I'm starting to run out of material here, so let's talk about.. racing stripes?
While history is up for grabs, the purpose and origin of the go-faster stripes is relatively widely accepted.
In the early days of Motorsports, race tracks were few and far between. Instead, courses were laid out along highways and city streets.
Sometimes circuits, sometimes end-to-end, but generally taking place on roads that regular people drive regular cars. The problem quickly arose of how to identify an avid Sunday driver apart from a sporting participant.
The solution was to mark cars as being representative of certain people and events- in fact this is the humble origin of all racing livery-to be able to tell you apart from anyone else, and correctly associate you with your acolytes and sponsors.
This was largely done with numbers, but eventually race series began to standardize. By the late forties, established races like LeMans required cars to be marked in colors representing the country they raced for in order to participate.
Ever the creative, a man named Briggs Cunningham choose to interpret this requirement selectively, applying blue stripes down the length of the top of his white C2-R, driven by Walters and Fitch. While his team failed to secure a victory during the 1951 race, his livery left an indelible mark on Motorsports.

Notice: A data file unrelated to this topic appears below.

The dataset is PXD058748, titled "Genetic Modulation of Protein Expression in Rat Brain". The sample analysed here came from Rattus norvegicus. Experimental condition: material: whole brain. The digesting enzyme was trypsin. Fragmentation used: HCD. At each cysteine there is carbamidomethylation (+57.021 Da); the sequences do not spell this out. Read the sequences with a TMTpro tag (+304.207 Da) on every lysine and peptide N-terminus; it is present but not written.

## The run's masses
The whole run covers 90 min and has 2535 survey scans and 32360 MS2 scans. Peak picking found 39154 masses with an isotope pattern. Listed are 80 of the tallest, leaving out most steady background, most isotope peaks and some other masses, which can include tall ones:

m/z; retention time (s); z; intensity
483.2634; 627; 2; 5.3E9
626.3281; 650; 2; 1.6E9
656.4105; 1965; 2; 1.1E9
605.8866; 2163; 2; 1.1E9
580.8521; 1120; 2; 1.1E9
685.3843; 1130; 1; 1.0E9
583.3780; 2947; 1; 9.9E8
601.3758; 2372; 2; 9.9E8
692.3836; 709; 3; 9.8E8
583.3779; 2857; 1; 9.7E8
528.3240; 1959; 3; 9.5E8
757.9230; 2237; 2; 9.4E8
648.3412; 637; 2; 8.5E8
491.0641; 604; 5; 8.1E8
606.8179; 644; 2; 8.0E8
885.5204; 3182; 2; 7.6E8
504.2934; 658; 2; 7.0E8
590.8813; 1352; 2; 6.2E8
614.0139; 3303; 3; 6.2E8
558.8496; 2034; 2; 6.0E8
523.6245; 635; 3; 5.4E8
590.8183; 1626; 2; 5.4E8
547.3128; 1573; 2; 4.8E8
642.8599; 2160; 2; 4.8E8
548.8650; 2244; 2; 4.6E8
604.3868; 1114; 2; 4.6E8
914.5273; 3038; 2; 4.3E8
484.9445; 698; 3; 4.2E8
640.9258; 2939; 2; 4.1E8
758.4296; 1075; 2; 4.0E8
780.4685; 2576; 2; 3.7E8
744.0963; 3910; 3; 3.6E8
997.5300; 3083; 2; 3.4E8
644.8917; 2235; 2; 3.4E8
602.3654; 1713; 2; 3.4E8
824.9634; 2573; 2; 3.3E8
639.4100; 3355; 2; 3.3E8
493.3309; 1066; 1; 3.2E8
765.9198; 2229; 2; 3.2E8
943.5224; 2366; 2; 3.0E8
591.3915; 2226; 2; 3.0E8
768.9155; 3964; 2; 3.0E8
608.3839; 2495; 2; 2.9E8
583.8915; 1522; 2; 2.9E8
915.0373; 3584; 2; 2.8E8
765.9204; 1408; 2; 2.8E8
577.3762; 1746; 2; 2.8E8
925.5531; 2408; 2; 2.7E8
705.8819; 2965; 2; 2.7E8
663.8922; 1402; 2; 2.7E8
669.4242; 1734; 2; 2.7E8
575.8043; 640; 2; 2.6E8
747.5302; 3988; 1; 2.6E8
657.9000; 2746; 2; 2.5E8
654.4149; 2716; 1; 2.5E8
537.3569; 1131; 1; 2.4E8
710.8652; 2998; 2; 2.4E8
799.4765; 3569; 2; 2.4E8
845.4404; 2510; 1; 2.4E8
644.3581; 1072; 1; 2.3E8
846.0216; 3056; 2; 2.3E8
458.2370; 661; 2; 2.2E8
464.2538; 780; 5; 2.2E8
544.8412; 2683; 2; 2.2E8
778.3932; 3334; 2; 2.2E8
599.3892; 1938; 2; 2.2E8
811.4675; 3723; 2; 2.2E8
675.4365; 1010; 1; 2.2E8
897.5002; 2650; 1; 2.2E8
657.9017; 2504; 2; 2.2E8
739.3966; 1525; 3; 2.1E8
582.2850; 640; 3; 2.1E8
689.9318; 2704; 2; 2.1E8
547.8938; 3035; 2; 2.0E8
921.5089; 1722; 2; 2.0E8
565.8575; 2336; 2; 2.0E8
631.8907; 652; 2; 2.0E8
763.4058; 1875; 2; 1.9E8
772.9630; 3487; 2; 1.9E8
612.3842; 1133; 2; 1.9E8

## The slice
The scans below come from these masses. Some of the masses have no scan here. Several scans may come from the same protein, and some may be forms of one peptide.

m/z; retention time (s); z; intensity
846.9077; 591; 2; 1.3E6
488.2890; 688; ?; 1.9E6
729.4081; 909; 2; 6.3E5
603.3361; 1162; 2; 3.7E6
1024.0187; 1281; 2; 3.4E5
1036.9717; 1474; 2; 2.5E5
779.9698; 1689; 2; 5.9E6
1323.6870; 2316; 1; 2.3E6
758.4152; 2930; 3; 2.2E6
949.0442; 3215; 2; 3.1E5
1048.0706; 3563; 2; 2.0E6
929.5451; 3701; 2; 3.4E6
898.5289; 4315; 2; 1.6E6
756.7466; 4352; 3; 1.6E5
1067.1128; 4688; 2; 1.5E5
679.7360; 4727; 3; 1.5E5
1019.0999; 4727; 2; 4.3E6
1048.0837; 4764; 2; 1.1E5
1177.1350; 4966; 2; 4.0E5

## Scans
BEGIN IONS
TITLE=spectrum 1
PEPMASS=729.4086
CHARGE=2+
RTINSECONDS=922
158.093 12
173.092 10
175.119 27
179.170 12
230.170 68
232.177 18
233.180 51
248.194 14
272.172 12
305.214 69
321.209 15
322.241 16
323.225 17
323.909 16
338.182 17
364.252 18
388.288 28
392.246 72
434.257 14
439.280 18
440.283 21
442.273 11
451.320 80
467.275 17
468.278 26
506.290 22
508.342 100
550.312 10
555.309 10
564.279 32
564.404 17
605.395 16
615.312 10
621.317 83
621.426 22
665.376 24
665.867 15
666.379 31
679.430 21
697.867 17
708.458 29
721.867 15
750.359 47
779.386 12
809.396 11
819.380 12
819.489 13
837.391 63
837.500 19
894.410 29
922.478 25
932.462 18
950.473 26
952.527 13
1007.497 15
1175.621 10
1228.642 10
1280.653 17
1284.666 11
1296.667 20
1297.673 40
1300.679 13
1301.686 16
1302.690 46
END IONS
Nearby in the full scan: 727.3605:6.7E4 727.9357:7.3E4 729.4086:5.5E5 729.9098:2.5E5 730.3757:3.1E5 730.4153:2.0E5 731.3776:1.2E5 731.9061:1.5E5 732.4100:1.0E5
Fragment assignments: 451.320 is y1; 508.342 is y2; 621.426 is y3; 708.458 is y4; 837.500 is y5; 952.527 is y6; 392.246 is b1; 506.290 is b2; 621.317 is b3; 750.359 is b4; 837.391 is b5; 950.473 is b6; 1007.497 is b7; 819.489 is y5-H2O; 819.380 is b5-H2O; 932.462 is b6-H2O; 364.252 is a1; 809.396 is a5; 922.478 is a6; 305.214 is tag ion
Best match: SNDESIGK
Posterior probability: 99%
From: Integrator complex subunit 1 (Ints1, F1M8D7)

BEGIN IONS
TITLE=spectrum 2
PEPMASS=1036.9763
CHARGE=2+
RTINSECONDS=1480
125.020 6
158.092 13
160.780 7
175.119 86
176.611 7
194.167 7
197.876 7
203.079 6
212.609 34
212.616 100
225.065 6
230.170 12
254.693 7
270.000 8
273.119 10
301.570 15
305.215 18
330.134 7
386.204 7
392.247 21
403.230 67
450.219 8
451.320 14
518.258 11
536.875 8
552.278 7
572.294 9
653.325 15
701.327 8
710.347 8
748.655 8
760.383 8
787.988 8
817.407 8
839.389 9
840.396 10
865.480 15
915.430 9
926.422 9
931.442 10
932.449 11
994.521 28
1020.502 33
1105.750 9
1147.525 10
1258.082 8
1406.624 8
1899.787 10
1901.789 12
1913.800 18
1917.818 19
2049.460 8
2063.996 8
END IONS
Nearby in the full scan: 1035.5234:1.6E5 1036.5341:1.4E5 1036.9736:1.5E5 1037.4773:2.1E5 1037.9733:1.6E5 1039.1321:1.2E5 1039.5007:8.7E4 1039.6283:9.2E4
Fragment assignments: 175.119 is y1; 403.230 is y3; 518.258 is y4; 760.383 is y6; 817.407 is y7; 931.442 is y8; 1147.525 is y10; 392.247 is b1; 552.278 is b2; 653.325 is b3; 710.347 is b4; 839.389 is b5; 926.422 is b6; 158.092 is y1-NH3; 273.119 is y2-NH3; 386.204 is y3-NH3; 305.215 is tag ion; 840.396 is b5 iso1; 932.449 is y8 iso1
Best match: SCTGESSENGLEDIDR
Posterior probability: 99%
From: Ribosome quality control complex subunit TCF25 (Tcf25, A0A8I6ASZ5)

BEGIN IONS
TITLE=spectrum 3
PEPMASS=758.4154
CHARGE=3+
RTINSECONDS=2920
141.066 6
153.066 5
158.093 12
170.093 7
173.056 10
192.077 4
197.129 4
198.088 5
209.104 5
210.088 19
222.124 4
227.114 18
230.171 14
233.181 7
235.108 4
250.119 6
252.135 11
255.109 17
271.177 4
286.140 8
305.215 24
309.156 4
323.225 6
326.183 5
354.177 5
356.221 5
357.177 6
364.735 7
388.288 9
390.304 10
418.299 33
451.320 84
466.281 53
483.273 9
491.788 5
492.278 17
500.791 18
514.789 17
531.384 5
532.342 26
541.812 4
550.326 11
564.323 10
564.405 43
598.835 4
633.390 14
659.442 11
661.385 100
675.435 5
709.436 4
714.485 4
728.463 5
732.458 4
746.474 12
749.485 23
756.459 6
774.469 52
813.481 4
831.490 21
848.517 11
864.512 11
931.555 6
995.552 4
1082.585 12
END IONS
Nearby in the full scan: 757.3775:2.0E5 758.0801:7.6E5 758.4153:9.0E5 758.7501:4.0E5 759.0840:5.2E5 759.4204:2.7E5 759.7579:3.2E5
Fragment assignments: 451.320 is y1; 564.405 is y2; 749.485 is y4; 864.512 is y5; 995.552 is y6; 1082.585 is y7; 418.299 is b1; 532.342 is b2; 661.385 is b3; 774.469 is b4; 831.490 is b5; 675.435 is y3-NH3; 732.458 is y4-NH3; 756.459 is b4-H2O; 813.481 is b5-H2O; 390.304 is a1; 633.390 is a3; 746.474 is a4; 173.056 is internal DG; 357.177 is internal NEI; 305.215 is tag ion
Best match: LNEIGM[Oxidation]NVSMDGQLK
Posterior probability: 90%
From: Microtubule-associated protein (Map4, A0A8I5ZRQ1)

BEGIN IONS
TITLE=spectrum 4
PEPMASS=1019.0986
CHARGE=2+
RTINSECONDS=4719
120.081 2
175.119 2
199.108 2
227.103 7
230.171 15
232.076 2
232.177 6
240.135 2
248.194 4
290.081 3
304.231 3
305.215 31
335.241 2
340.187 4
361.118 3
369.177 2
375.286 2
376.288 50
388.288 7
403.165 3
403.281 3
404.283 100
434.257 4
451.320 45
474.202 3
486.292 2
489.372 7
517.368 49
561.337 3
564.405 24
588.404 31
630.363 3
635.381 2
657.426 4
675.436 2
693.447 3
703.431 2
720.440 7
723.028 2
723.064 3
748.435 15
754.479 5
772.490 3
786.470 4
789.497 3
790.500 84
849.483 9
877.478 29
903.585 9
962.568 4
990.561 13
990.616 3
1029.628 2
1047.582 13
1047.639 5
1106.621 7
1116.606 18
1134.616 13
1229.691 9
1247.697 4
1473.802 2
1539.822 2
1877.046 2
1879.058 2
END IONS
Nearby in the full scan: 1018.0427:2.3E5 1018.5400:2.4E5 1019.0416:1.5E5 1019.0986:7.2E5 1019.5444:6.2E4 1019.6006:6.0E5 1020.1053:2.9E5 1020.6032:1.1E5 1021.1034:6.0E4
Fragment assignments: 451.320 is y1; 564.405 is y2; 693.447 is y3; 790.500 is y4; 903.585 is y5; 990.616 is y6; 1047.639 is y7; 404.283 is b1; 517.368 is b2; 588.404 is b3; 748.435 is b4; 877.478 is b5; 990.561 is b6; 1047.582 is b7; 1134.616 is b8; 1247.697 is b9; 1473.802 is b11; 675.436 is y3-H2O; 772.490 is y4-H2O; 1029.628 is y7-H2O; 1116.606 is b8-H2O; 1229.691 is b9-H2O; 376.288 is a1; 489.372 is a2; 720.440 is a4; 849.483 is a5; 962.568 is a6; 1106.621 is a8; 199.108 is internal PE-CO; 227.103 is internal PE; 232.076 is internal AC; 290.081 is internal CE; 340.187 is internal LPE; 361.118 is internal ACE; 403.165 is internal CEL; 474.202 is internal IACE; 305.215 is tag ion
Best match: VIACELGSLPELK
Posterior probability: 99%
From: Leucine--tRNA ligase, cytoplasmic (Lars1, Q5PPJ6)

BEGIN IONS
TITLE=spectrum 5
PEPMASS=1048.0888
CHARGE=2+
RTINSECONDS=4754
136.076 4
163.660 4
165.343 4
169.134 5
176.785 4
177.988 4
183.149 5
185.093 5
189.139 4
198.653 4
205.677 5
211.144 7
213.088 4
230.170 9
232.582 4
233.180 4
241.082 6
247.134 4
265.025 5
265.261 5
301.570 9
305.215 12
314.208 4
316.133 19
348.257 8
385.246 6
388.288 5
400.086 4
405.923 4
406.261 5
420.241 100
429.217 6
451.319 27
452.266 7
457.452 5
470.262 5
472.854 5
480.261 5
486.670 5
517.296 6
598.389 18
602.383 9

It's generally accepted that a man named Peter Brock drew inspiration from Cunningham when he was promoted to head of special projects for Ford, and the newly released Shelby GT350 was given the same livery in tribute, making it the first production car with racing stripes, followed shortly afterwards by the Cobra.
There, wasn't that interesting?
Blue Monday with this stunning blue Jaguar XKSS from the magnificent collection of @louwmanmuseum. 💙💙💙🇬🇧 When Jaguar withdrew from racing in 1956 they converted their remaining race cars into a street version with chromed bumpers, a canvas hood, and a windscreen to make it fit for use on the public roads. They renamed this street version of the D-type race car the Jaguar XKSS. Because of a fire in the Jaguar factory in Coventry in 1957 a number of XKSS’s were destroyed and only 16 Jaguars XKSS came on the market. One of these rare Jaguars XKSS was purchased by Steve McQueen and can be seen in some of William Claxton’s photos of the actor that were published by book publisher @taschen. I actually have the original photo at home of Steve driving his Jaguar XKSS on Mulholland Drive which was on the cover of the Taschen book. Unfortunately I do not own the car itself but a beautiful XKSS can be enjoyed at the Louwman museum in The Netherlands which has one of the greatest vintage car collections in the world. The way the whole museum is set up, with an extreme attention to detail, a wonderful collection of vintage posters and car related collectibles and with so much love and care for these fine automobiles, is just stunning. I cannot give enough praise! Photograph by @travelinggentleman 🎩🍸 #stevemcqueen#jaguar#kingofcool#vintagejaguar#jaguarxkss#classiccar#louwmanmuseum#vintagecar#british#therake